Facilitation Pattern: Convergence

Posted by Doc
Feb 24 2009

Faces of Pune-90In what is arguably one of the best-known and classic works on facilitation, Facilitator’s Guide to Participatory Decision-Making, Sam Kaner talks about the complementary processes that occur in decision-making: divergent thinking and convergent thinking.  Here’s what he says:

“At times the individual members of a group need to express their own points of view. At other times, the same people want to narrow their differences and aim the discussion toward closure. These two sets of processes will be referred to as ‘divergent thinking’ and ‘convergent thinking.'”

Accepting Kaner’s words and work, we would consider this to be a natural occurrence in groups, but only when there is a skilled facilitator or leader present to ensure that divergence turns into convergence. And it is clear that it is essential that divergent thinking make that shift into convergent thinking in order for the group to reach some kind of decision.
convergence

A leader will emerge

This reminds me of something I learned in my Master’s Degree work years ago. My professor was Joe Luft, co-creator of the Johari window with Harry Ingham (get it? Joe-Harry => Johari). The Johari window is a model of relationships and communications that has been widely accepted. During a class on group dynamics, Joe made a statement that has stuck with me for thirty years: in any group, regardless of who is nominally in charge, a leader will emerge. That is, while there may be someone there in the group who is given the title or responsibility to be the “leader,” inevitably someone (and it may be that same person), will emerge to guide, direct, lead the group.

Leading or allowing someone else to lead

As a facilitator, you may be expected to be the “leader” and turn divergence into convergence. Or you may be expected to recognize when a member of the group steps up (overtly or simply through behavior) to demonstrate effective leadership, guiding the group from divergence to convergence. This ability to recognize that members of the group are stepping into key roles is an essential skill for a facilitator.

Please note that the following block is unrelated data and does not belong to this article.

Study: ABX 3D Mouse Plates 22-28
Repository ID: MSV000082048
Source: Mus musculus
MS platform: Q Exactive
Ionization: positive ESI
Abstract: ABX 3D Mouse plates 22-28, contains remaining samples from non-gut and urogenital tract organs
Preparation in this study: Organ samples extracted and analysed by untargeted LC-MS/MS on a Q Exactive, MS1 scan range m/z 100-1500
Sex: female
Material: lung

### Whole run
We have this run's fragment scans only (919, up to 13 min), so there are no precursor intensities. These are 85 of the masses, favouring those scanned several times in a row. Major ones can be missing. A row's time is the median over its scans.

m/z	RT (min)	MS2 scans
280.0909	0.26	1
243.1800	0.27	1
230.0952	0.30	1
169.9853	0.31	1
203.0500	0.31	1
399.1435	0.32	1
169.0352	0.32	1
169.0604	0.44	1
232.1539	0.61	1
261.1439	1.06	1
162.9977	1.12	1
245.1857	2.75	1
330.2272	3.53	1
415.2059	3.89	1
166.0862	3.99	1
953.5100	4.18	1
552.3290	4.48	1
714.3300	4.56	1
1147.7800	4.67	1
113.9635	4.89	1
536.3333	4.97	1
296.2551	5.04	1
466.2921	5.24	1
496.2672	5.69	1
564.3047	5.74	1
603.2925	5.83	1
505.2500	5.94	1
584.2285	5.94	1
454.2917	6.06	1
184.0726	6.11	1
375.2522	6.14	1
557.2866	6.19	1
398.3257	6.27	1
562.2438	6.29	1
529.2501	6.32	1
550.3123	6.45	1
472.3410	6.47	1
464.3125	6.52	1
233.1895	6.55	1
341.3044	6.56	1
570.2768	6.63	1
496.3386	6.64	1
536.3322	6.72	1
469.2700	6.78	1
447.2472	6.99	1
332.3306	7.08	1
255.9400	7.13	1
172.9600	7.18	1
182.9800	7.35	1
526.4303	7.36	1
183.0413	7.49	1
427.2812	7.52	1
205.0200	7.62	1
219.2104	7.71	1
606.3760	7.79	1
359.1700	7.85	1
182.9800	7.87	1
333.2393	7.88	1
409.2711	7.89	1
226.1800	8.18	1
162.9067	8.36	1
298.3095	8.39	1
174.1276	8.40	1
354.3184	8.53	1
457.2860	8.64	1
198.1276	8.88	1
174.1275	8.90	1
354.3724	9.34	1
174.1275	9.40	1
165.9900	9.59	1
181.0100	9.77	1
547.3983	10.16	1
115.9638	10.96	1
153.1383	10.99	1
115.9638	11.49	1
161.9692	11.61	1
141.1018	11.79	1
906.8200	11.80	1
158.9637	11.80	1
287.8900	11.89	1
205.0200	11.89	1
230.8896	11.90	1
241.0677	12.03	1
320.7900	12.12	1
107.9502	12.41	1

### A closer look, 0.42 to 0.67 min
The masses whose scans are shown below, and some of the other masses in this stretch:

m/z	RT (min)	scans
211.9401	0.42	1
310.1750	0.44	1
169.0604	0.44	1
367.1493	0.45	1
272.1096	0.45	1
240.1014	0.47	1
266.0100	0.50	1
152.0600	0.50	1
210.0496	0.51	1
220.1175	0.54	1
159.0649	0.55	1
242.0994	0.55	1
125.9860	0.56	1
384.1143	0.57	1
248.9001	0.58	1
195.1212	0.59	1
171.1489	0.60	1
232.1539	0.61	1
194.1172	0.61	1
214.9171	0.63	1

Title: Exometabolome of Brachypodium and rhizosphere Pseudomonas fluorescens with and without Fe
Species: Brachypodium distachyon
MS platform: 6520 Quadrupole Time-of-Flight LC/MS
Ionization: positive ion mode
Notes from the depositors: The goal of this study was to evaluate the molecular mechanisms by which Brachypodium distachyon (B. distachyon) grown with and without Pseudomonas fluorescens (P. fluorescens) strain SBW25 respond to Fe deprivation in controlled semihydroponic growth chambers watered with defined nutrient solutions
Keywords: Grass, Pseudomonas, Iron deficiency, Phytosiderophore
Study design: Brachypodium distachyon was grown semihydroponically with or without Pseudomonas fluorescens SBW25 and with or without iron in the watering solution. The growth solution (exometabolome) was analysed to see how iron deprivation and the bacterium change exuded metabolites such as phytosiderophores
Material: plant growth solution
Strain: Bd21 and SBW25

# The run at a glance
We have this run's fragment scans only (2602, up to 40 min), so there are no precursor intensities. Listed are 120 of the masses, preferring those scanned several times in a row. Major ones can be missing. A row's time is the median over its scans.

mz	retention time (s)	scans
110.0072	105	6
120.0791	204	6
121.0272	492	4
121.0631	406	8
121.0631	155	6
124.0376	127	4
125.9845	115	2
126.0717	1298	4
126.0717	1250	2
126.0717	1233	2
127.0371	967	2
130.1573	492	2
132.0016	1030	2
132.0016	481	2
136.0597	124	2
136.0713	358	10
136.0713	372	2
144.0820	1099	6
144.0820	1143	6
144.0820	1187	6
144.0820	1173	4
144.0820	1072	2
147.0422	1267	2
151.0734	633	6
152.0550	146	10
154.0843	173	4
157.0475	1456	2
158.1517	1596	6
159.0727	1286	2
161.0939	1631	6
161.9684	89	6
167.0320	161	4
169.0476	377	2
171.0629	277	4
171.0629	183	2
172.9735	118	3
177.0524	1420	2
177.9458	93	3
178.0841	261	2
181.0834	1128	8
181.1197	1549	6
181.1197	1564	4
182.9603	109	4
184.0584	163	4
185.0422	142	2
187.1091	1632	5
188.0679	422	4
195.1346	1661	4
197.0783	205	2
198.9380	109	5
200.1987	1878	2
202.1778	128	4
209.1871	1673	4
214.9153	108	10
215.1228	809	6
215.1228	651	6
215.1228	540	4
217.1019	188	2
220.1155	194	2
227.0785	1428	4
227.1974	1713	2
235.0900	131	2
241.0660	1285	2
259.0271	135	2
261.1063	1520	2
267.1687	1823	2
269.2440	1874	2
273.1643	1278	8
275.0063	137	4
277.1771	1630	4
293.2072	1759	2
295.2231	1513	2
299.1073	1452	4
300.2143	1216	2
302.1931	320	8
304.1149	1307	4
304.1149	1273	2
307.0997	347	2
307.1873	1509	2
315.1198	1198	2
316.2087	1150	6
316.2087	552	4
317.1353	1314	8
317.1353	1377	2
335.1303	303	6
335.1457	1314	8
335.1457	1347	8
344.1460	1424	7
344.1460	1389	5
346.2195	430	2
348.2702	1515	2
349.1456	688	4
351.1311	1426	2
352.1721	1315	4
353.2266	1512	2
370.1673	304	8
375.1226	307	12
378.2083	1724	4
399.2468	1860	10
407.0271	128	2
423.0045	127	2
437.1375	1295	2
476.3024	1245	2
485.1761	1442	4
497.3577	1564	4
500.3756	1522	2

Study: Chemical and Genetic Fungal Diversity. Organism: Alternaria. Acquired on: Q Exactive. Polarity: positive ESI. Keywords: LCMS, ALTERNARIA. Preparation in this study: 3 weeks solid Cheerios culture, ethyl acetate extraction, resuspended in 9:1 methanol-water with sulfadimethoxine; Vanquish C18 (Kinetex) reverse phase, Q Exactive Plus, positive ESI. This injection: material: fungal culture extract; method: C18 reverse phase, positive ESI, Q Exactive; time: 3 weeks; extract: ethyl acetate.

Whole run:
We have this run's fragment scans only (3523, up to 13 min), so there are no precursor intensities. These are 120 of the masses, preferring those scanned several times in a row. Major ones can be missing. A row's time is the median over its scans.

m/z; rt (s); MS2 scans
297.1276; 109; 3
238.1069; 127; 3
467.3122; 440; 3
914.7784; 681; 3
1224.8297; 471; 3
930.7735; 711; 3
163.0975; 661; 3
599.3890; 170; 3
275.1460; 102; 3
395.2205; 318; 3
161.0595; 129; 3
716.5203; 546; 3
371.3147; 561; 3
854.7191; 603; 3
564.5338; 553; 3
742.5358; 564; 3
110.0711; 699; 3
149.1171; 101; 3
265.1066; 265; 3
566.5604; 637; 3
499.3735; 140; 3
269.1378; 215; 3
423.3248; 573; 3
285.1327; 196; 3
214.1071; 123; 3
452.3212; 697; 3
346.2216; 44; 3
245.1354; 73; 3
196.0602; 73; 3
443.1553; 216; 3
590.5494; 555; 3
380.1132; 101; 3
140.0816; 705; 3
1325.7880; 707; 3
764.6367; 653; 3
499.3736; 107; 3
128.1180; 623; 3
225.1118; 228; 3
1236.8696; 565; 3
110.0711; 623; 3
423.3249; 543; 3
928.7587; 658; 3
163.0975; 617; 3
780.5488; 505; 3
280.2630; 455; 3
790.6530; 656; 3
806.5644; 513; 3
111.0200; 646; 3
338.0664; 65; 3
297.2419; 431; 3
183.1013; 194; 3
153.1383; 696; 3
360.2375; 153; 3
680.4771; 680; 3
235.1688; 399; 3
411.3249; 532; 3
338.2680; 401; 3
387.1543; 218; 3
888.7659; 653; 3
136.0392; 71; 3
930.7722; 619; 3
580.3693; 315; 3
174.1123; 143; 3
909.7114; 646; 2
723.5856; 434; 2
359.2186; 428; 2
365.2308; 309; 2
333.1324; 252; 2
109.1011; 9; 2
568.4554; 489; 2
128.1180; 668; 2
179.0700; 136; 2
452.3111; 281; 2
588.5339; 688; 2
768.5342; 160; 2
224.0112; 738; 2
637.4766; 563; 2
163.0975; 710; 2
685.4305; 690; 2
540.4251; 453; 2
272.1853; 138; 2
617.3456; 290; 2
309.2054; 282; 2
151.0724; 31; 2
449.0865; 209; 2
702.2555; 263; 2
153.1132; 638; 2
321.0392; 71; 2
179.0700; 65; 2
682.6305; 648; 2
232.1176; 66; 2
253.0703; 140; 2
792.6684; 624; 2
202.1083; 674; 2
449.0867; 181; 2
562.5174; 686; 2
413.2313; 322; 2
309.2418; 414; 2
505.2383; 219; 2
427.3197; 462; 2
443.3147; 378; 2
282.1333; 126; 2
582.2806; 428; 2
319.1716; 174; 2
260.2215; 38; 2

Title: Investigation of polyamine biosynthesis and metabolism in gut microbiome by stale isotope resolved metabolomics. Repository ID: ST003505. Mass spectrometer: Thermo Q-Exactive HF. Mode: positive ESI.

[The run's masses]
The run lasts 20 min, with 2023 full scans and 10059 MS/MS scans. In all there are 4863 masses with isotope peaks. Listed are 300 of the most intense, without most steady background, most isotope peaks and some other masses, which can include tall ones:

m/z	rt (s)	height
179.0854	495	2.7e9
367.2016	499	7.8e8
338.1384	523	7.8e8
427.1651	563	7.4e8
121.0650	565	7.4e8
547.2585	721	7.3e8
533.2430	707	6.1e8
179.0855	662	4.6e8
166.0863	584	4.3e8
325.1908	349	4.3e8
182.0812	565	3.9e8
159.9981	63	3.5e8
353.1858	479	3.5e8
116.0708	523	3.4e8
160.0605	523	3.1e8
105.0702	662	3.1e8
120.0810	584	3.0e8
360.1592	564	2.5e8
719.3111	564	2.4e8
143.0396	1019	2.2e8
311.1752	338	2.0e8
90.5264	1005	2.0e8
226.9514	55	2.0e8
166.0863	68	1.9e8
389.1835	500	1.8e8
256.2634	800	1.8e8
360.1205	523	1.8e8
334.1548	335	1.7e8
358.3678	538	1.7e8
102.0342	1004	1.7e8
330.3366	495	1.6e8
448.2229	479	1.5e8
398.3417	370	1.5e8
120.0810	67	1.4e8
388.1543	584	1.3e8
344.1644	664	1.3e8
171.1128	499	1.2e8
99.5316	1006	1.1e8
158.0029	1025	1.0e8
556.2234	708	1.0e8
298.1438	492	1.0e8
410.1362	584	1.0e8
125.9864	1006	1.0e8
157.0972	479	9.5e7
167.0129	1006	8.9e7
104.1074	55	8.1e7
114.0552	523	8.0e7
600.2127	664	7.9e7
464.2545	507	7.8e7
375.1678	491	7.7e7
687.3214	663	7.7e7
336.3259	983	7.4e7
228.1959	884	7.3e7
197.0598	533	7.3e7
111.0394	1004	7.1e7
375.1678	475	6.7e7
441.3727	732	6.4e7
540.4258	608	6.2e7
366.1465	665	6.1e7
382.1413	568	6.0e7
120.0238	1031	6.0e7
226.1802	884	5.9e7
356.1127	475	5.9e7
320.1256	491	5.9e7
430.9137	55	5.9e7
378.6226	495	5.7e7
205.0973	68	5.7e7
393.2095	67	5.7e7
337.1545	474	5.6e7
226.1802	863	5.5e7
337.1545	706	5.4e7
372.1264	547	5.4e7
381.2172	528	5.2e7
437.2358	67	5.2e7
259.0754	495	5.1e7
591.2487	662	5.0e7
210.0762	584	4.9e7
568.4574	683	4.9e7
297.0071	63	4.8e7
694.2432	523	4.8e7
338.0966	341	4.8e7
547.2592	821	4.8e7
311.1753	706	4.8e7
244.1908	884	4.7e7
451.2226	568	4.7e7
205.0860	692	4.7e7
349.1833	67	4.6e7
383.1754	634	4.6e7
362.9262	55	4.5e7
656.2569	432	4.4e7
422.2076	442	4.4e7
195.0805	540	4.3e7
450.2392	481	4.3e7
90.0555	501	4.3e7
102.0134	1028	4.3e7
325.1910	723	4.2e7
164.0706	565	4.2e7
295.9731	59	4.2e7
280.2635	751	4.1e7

It is not always the facilitator’s responsibility/job to do everything. Sometimes it is the job of the facilitator to sit back and let the group go forward on its own.

So it is with convergence. There comes a point when, as a facilitator – or even as a member of the group – that you recognize that the turn must be made. If it is not happening on its own, then it is up to you to take some action. That action is not standing up and saying “Okay – enough divergent thinking, get on with the convergent thinking!” Rather, you are expected to have the skills to help and guide the group toward convergence.

Tactics that come to mind include:

  • “I see that there is some disagreement here. Let’s see what we can do to find some commonality.”
  • Sometimes, I suggest that two advocates of opposing views each take on the other’s position and argue it.

Rather than having me try to explain it all to you, I’ll suggest that you read Kaner’s work. There are lots of good diagrams, along with the words. 😉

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